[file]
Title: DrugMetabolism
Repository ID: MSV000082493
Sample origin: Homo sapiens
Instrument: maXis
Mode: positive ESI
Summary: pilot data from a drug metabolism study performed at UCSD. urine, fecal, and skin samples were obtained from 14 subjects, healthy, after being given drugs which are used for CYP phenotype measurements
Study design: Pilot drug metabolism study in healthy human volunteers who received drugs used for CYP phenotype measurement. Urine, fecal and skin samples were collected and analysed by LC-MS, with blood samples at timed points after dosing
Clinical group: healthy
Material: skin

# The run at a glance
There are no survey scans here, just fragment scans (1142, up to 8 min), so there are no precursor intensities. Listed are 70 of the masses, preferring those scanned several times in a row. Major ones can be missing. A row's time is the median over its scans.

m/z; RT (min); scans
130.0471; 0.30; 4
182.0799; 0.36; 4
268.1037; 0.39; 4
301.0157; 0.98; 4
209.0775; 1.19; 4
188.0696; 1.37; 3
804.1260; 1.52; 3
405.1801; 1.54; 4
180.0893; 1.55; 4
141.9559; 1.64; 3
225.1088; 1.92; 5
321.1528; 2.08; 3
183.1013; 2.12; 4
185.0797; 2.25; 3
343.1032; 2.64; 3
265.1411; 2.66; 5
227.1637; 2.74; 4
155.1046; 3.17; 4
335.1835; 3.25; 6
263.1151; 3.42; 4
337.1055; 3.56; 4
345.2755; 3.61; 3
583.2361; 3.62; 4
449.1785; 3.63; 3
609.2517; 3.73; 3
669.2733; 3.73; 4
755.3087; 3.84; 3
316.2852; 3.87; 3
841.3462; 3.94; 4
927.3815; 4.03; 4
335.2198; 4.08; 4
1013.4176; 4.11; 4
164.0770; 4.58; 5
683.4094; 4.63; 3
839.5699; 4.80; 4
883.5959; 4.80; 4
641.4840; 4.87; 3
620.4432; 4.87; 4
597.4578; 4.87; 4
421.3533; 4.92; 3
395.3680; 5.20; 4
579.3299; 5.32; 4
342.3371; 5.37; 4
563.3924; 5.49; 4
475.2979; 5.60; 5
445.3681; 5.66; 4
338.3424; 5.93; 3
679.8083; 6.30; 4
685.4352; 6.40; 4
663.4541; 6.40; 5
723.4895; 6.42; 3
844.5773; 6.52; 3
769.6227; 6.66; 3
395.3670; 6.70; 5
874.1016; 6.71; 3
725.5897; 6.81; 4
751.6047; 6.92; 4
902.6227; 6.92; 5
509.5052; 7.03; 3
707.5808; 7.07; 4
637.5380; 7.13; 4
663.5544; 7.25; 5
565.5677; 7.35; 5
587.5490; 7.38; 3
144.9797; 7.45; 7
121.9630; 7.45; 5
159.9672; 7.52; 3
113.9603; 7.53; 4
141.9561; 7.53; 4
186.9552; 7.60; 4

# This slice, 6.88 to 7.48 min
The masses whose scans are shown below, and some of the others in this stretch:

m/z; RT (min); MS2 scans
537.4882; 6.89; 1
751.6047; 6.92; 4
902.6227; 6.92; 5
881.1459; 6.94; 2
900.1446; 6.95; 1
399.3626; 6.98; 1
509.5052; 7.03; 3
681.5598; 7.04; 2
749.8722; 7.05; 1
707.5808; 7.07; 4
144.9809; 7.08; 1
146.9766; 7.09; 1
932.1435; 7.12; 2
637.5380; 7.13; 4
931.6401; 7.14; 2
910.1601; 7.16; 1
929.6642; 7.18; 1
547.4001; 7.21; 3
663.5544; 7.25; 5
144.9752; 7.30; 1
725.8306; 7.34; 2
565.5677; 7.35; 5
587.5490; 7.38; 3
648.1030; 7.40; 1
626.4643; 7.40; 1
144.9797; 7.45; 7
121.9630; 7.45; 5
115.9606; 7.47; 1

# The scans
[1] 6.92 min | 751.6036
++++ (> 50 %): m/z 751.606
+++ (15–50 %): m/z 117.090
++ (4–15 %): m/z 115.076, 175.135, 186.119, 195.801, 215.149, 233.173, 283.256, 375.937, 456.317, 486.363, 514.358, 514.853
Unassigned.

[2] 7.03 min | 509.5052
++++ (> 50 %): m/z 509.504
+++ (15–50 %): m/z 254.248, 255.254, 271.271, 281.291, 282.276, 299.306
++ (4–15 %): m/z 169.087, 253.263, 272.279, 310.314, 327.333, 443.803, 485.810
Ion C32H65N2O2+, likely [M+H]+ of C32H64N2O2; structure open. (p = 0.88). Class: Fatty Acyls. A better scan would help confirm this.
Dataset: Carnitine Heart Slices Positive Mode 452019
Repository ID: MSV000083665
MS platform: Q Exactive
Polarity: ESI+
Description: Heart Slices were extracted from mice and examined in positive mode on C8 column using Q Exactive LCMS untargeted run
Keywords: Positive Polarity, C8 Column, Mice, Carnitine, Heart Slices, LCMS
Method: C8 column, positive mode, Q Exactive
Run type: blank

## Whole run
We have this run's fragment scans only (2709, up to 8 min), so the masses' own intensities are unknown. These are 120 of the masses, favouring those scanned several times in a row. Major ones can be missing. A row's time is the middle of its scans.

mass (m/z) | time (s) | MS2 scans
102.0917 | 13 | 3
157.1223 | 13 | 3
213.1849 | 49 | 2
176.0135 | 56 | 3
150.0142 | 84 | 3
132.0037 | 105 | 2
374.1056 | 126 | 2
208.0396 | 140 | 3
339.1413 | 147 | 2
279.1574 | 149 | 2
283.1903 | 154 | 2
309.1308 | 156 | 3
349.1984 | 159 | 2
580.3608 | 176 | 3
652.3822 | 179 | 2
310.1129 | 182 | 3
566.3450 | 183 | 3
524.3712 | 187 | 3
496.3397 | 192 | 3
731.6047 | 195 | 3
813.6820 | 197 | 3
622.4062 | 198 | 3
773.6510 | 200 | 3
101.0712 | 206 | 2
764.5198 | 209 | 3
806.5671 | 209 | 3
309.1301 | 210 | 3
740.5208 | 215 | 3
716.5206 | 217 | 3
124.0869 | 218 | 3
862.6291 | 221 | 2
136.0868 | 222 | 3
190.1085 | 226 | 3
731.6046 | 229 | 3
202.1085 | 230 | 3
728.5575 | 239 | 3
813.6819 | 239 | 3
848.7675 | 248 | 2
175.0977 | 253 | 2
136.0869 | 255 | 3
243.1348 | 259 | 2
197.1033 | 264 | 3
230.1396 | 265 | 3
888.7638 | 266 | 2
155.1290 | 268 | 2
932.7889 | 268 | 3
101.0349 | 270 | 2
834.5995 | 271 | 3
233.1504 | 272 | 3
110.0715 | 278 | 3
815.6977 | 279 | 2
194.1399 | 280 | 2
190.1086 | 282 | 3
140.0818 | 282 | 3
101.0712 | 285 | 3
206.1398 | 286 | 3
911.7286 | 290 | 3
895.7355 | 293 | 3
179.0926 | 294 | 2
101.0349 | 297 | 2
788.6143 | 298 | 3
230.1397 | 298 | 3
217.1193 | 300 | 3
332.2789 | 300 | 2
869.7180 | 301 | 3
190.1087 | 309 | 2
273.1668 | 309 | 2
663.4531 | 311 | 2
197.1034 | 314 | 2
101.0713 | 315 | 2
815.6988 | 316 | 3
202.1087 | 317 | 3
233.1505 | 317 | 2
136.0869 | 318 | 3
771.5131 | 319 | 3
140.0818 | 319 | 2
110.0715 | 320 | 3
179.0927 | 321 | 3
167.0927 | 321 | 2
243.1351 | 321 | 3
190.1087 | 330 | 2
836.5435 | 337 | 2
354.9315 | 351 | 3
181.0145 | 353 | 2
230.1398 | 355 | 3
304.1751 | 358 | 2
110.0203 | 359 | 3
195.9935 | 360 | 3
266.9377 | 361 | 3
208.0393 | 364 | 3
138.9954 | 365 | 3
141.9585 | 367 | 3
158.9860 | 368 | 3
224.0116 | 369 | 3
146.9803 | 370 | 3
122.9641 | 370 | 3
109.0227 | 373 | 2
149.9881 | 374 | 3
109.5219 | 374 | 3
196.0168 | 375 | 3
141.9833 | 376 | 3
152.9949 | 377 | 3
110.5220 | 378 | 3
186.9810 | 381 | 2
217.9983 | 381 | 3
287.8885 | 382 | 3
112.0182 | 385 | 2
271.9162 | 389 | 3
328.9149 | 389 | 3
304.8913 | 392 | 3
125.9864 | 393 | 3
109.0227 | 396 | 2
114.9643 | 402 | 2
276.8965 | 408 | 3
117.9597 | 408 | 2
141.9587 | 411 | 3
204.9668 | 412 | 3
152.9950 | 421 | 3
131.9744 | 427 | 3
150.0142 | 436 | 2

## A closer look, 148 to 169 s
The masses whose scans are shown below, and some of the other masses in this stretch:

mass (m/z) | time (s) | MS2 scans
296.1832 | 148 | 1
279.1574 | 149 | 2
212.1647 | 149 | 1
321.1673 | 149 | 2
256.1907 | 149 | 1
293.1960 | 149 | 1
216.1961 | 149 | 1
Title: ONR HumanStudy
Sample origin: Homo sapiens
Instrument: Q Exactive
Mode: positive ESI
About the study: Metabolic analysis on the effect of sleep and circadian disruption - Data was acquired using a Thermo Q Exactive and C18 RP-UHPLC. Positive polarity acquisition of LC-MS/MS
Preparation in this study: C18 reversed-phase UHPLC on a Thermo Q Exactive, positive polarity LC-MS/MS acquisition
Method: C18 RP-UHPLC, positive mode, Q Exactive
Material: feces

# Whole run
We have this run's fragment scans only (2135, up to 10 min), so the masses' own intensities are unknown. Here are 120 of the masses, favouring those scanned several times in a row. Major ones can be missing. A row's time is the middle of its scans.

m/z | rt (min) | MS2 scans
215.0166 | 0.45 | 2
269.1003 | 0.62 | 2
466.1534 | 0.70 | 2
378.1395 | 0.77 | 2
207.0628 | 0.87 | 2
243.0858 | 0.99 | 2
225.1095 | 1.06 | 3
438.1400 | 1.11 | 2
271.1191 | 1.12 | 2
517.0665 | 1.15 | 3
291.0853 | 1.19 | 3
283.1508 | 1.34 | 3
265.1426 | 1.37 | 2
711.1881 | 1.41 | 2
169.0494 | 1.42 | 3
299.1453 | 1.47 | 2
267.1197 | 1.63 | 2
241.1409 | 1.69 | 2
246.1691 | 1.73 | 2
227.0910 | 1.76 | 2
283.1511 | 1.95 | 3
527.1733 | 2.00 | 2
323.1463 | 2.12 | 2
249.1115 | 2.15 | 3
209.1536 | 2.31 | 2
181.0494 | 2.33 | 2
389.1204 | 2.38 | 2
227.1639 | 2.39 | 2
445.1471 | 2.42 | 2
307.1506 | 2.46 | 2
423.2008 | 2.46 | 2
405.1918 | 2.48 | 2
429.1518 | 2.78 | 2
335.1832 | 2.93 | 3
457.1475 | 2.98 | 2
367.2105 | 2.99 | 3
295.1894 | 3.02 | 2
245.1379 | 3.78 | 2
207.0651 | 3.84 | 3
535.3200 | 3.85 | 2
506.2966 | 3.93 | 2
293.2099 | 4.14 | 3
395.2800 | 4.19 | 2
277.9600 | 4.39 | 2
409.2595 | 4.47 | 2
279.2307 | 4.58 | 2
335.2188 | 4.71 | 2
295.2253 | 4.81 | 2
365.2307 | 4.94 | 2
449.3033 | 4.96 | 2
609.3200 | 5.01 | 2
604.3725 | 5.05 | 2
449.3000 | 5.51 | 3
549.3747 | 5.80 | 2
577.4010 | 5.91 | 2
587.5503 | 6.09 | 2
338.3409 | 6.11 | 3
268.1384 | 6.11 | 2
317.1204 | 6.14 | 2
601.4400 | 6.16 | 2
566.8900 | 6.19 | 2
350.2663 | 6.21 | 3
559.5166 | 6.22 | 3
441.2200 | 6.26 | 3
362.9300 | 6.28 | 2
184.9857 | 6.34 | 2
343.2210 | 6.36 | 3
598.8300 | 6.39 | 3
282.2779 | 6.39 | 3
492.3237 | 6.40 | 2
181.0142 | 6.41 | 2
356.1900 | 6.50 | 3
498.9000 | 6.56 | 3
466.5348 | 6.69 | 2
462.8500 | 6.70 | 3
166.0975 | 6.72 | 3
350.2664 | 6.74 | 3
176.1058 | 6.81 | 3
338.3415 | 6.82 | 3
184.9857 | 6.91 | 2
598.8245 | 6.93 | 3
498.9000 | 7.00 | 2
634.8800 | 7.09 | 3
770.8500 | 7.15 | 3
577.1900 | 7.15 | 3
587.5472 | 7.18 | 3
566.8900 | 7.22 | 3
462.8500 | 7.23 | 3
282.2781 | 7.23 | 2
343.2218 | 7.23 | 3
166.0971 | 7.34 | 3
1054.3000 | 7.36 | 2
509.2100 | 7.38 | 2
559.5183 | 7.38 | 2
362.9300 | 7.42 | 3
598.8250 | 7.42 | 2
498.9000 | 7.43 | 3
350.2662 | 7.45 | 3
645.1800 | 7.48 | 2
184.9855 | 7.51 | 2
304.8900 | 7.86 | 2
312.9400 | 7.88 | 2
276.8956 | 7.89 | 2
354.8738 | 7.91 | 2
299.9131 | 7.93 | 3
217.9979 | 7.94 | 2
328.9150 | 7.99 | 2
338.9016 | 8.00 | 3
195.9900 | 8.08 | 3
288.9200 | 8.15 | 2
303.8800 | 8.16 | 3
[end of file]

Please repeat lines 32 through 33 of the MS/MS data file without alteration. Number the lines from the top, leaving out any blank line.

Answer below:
263.1151; 3.42; 4
337.1055; 3.56; 4